Scott Henry – Roth Capital

Okay. Thank you. I appreciate that color. If I could just ask a question – or a couple of questions of SOLODYN as well, you had mentioned that you’re in constant discussions with the FDA kind of on a different note. Could you comment if you’ve been in discussions at all with IMPAX Labs or any of the other generic manufacturers? And in along those lines, in a bigger, kind of strategically look at it, do you think there is an opportunity for discussion post of generic getting approval as opposed to an immediate at-risk launch?

Jonah Shacknai

Yes. I mean, we really have no comment in the same way that if you ask if we were pursuing any business development opportunity with anyone, whether it was occurring or not, we would offer no comment whatsoever as it would be completely inappropriate. But I understand the thought behind the question, and we never mind that people are trying. We are certainly working very hard to protect the SOLODYN franchise. We are working closely with the Patent and Trademark Office, which of course is really the most significant thing we can do to get an important set of claims issued around SOLODYN. And we work very closely with the FDA to move forward the many additions to the SOLODYN market that we have talked about in the last couple of conference calls.

Scott Henry – Roth Capital

And I guess just a final question. Do you believe your future versions can compete in a market that also has SOLODYN generics? Do you believe that their merits can allow them to gain share against the cheaper competition?

Jonah Shacknai

Subject obviously to FDA approval and the sorts of labels that one gets, those kinds of things. We’re obviously investing in iterations and technologies that we think will have benefit to patients. Just as we believe, SOLODYN was an important advancement in therapy over DYNACIN and other forms of instant-release minocycline. We continue to work hard to improve technology to make the product better tolerated, more efficacious. We don’t add things to the market that don’t have defined patient benefit.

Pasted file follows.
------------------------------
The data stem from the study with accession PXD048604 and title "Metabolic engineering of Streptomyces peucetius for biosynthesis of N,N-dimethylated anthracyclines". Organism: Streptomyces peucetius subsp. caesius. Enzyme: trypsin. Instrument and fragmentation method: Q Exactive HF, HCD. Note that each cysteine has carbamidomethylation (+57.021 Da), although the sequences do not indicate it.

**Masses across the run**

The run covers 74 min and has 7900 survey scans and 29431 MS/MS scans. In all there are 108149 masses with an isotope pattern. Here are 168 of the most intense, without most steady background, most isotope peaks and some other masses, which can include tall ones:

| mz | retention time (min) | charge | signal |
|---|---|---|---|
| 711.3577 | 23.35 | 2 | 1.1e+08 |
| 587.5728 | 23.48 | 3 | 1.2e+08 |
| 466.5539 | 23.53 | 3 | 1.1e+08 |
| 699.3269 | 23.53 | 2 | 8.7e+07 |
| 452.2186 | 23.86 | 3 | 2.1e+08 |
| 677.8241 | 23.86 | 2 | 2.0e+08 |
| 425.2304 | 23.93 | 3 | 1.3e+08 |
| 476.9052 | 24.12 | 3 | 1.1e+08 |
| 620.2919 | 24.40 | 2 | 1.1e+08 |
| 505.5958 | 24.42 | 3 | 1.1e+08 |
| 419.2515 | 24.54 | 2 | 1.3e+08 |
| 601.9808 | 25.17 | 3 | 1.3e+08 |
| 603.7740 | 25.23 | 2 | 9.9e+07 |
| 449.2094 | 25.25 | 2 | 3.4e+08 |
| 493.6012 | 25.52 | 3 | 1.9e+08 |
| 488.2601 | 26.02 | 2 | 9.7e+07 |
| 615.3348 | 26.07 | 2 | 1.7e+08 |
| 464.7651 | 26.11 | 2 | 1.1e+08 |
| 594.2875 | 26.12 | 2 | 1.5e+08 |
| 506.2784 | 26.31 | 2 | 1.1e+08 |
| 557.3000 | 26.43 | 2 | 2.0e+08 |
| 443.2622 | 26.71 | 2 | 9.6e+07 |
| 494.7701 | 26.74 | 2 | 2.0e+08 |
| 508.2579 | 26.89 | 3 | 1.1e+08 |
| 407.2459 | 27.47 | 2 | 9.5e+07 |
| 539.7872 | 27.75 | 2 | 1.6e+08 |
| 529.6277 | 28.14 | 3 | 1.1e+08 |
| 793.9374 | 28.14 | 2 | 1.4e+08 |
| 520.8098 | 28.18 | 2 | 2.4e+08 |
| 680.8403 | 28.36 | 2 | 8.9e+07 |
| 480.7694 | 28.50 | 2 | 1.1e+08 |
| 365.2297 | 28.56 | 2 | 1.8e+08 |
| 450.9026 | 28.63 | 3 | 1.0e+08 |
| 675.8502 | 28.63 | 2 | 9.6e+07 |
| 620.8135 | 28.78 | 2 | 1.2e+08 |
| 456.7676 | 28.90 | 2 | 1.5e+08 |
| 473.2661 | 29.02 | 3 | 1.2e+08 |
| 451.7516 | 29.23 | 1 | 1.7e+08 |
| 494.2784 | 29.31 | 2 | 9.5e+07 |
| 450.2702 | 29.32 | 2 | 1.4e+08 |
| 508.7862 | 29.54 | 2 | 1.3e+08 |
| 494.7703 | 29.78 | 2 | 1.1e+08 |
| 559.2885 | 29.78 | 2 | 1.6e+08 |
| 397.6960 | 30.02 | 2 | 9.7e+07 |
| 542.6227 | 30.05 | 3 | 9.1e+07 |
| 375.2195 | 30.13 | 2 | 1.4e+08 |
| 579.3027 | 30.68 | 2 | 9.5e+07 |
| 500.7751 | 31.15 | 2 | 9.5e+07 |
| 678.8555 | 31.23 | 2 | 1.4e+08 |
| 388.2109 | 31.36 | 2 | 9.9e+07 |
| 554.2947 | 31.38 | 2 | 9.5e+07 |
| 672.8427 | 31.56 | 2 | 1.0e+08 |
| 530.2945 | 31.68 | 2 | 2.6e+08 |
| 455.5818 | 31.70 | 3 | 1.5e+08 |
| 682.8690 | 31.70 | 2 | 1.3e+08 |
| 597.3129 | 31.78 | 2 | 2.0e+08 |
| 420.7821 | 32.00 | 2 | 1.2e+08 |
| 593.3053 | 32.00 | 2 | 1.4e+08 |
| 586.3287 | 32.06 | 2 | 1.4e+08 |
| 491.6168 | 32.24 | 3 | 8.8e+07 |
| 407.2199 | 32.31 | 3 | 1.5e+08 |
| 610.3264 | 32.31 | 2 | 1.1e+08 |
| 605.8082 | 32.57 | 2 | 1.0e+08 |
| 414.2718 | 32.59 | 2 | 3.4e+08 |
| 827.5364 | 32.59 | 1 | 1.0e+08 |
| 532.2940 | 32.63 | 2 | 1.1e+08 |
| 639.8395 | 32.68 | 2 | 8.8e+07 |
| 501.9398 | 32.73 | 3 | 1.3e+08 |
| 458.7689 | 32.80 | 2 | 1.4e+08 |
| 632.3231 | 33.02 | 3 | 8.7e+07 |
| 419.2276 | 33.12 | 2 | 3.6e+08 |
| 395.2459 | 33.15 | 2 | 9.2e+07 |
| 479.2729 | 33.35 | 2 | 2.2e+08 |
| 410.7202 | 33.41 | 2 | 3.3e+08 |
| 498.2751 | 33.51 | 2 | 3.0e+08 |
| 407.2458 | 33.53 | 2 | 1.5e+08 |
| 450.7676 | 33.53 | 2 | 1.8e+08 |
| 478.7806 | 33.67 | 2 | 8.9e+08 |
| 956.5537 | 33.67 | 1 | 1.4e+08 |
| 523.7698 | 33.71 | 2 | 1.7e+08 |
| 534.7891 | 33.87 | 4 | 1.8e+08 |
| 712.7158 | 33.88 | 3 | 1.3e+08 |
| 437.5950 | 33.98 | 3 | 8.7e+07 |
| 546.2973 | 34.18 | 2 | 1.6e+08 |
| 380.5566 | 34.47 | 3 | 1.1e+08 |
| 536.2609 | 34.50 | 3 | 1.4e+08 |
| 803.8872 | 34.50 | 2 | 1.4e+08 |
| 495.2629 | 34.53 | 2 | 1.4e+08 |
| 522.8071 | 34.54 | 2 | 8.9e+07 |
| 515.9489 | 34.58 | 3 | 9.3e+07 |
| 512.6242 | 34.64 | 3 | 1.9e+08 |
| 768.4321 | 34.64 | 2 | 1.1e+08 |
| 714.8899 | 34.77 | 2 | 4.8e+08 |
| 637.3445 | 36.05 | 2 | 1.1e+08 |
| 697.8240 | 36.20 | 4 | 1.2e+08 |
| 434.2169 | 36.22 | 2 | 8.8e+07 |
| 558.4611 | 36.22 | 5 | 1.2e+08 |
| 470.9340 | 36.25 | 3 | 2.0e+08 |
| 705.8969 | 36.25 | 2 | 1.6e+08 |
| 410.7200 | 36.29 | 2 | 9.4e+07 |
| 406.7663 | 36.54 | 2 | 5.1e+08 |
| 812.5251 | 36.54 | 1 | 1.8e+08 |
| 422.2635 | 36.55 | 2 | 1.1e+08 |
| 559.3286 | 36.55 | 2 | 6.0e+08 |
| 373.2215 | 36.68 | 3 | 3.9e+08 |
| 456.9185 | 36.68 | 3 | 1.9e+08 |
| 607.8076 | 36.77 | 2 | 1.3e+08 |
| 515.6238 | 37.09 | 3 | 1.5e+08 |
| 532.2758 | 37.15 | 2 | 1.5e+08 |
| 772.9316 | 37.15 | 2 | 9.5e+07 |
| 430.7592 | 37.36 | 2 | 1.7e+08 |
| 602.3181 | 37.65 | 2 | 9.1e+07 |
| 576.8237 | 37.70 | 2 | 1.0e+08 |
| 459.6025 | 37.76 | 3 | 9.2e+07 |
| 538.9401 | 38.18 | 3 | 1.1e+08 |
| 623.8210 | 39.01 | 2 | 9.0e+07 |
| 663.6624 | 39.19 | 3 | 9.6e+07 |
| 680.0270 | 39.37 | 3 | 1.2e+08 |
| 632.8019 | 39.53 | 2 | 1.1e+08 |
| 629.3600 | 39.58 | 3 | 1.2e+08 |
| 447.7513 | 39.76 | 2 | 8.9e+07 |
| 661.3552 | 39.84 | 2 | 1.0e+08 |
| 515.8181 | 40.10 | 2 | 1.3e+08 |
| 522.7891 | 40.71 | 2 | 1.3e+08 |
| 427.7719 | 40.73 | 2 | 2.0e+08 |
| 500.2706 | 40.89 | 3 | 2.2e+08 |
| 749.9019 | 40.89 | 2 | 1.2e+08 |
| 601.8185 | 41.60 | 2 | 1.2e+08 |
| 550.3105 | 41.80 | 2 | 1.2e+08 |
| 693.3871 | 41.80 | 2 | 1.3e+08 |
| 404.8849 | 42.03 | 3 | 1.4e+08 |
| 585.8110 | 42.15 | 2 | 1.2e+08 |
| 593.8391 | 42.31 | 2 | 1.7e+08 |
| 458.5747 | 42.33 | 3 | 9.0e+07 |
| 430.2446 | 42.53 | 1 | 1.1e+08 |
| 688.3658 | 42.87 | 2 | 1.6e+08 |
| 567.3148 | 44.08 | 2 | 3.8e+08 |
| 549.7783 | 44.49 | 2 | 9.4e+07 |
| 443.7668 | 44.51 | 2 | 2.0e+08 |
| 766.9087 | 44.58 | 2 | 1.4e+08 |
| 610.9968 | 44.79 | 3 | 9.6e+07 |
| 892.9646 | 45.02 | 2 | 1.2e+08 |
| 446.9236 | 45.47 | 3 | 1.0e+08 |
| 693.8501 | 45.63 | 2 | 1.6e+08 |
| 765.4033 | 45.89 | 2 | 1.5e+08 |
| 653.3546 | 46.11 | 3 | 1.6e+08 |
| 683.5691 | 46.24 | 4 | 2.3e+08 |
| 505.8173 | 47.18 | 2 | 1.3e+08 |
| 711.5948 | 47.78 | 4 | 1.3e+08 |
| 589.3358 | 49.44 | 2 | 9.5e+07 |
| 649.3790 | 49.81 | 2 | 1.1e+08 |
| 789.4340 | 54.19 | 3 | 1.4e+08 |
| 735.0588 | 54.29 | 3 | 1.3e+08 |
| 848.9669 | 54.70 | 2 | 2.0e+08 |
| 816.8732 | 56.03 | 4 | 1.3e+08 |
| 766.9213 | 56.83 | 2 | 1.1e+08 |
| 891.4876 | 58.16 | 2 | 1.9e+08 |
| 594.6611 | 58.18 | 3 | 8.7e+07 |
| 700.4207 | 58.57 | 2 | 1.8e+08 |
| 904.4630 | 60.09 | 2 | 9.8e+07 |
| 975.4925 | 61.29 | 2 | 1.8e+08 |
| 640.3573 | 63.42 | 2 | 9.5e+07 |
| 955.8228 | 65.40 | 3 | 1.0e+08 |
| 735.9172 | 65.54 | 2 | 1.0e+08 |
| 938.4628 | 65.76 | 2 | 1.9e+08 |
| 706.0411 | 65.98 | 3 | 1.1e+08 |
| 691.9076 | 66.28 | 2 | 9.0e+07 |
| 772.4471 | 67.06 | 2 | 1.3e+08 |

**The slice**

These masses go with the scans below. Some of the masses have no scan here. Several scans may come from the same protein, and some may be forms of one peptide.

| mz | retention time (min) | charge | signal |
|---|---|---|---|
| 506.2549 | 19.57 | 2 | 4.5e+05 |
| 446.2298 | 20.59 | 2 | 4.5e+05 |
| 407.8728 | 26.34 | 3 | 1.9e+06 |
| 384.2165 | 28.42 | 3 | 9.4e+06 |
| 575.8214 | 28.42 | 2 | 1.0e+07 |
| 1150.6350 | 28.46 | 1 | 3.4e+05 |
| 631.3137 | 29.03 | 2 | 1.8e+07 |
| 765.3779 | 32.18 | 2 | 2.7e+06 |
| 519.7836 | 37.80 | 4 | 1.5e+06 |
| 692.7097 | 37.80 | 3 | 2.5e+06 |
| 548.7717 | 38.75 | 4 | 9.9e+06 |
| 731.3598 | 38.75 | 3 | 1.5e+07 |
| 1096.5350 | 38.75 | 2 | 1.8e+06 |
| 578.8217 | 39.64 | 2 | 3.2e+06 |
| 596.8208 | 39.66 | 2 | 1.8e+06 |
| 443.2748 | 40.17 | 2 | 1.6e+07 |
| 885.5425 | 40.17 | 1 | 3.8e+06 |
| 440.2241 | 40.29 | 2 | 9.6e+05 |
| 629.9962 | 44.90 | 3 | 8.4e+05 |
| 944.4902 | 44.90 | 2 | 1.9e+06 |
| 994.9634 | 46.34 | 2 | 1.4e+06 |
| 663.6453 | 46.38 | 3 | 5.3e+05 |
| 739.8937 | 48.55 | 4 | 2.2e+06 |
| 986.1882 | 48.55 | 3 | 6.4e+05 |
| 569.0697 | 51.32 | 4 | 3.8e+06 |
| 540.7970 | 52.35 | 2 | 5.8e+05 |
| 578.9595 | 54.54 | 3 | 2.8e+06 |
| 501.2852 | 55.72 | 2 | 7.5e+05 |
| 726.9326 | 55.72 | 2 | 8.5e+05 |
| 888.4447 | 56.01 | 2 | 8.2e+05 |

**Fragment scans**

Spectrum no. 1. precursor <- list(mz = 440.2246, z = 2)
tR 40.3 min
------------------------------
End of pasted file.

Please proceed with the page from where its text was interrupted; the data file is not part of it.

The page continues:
Scott Henry – Roth Capital

Okay, thank you for taking the questions.

Jonah Shacknai

Our pleasure.

Operator

Your next question comes from the line of – from Rich Silver with Barclays Capital.

Rich Silver – Barclays Capital

Yes. I think you partly answered this question earlier about the R&D spend and the timing issue. Can you give us a sense of what the appropriate run rate would be, putting aside the timing issue?

Rick Peterson

Yes, this is Rick. We would still expect that for the year to be in that 8% to 10% of our revenue, and again, depending on how the projects come in and they unfold for the rest of the year.

Rich Silver – Barclays Capital

And going forward beyond this year, do you see that in any projects that would be increasing that percentage or decreasing it, or do you think that that is something you would – the target that you would be looking forward to an ongoing basis?

Rick Peterson

We haven’t given our guidance for 2009 yet. Again, we wouldn’t expect to drastically depart from our strategy that we’ve put into place in the past and use that as kind of a baseline in the future.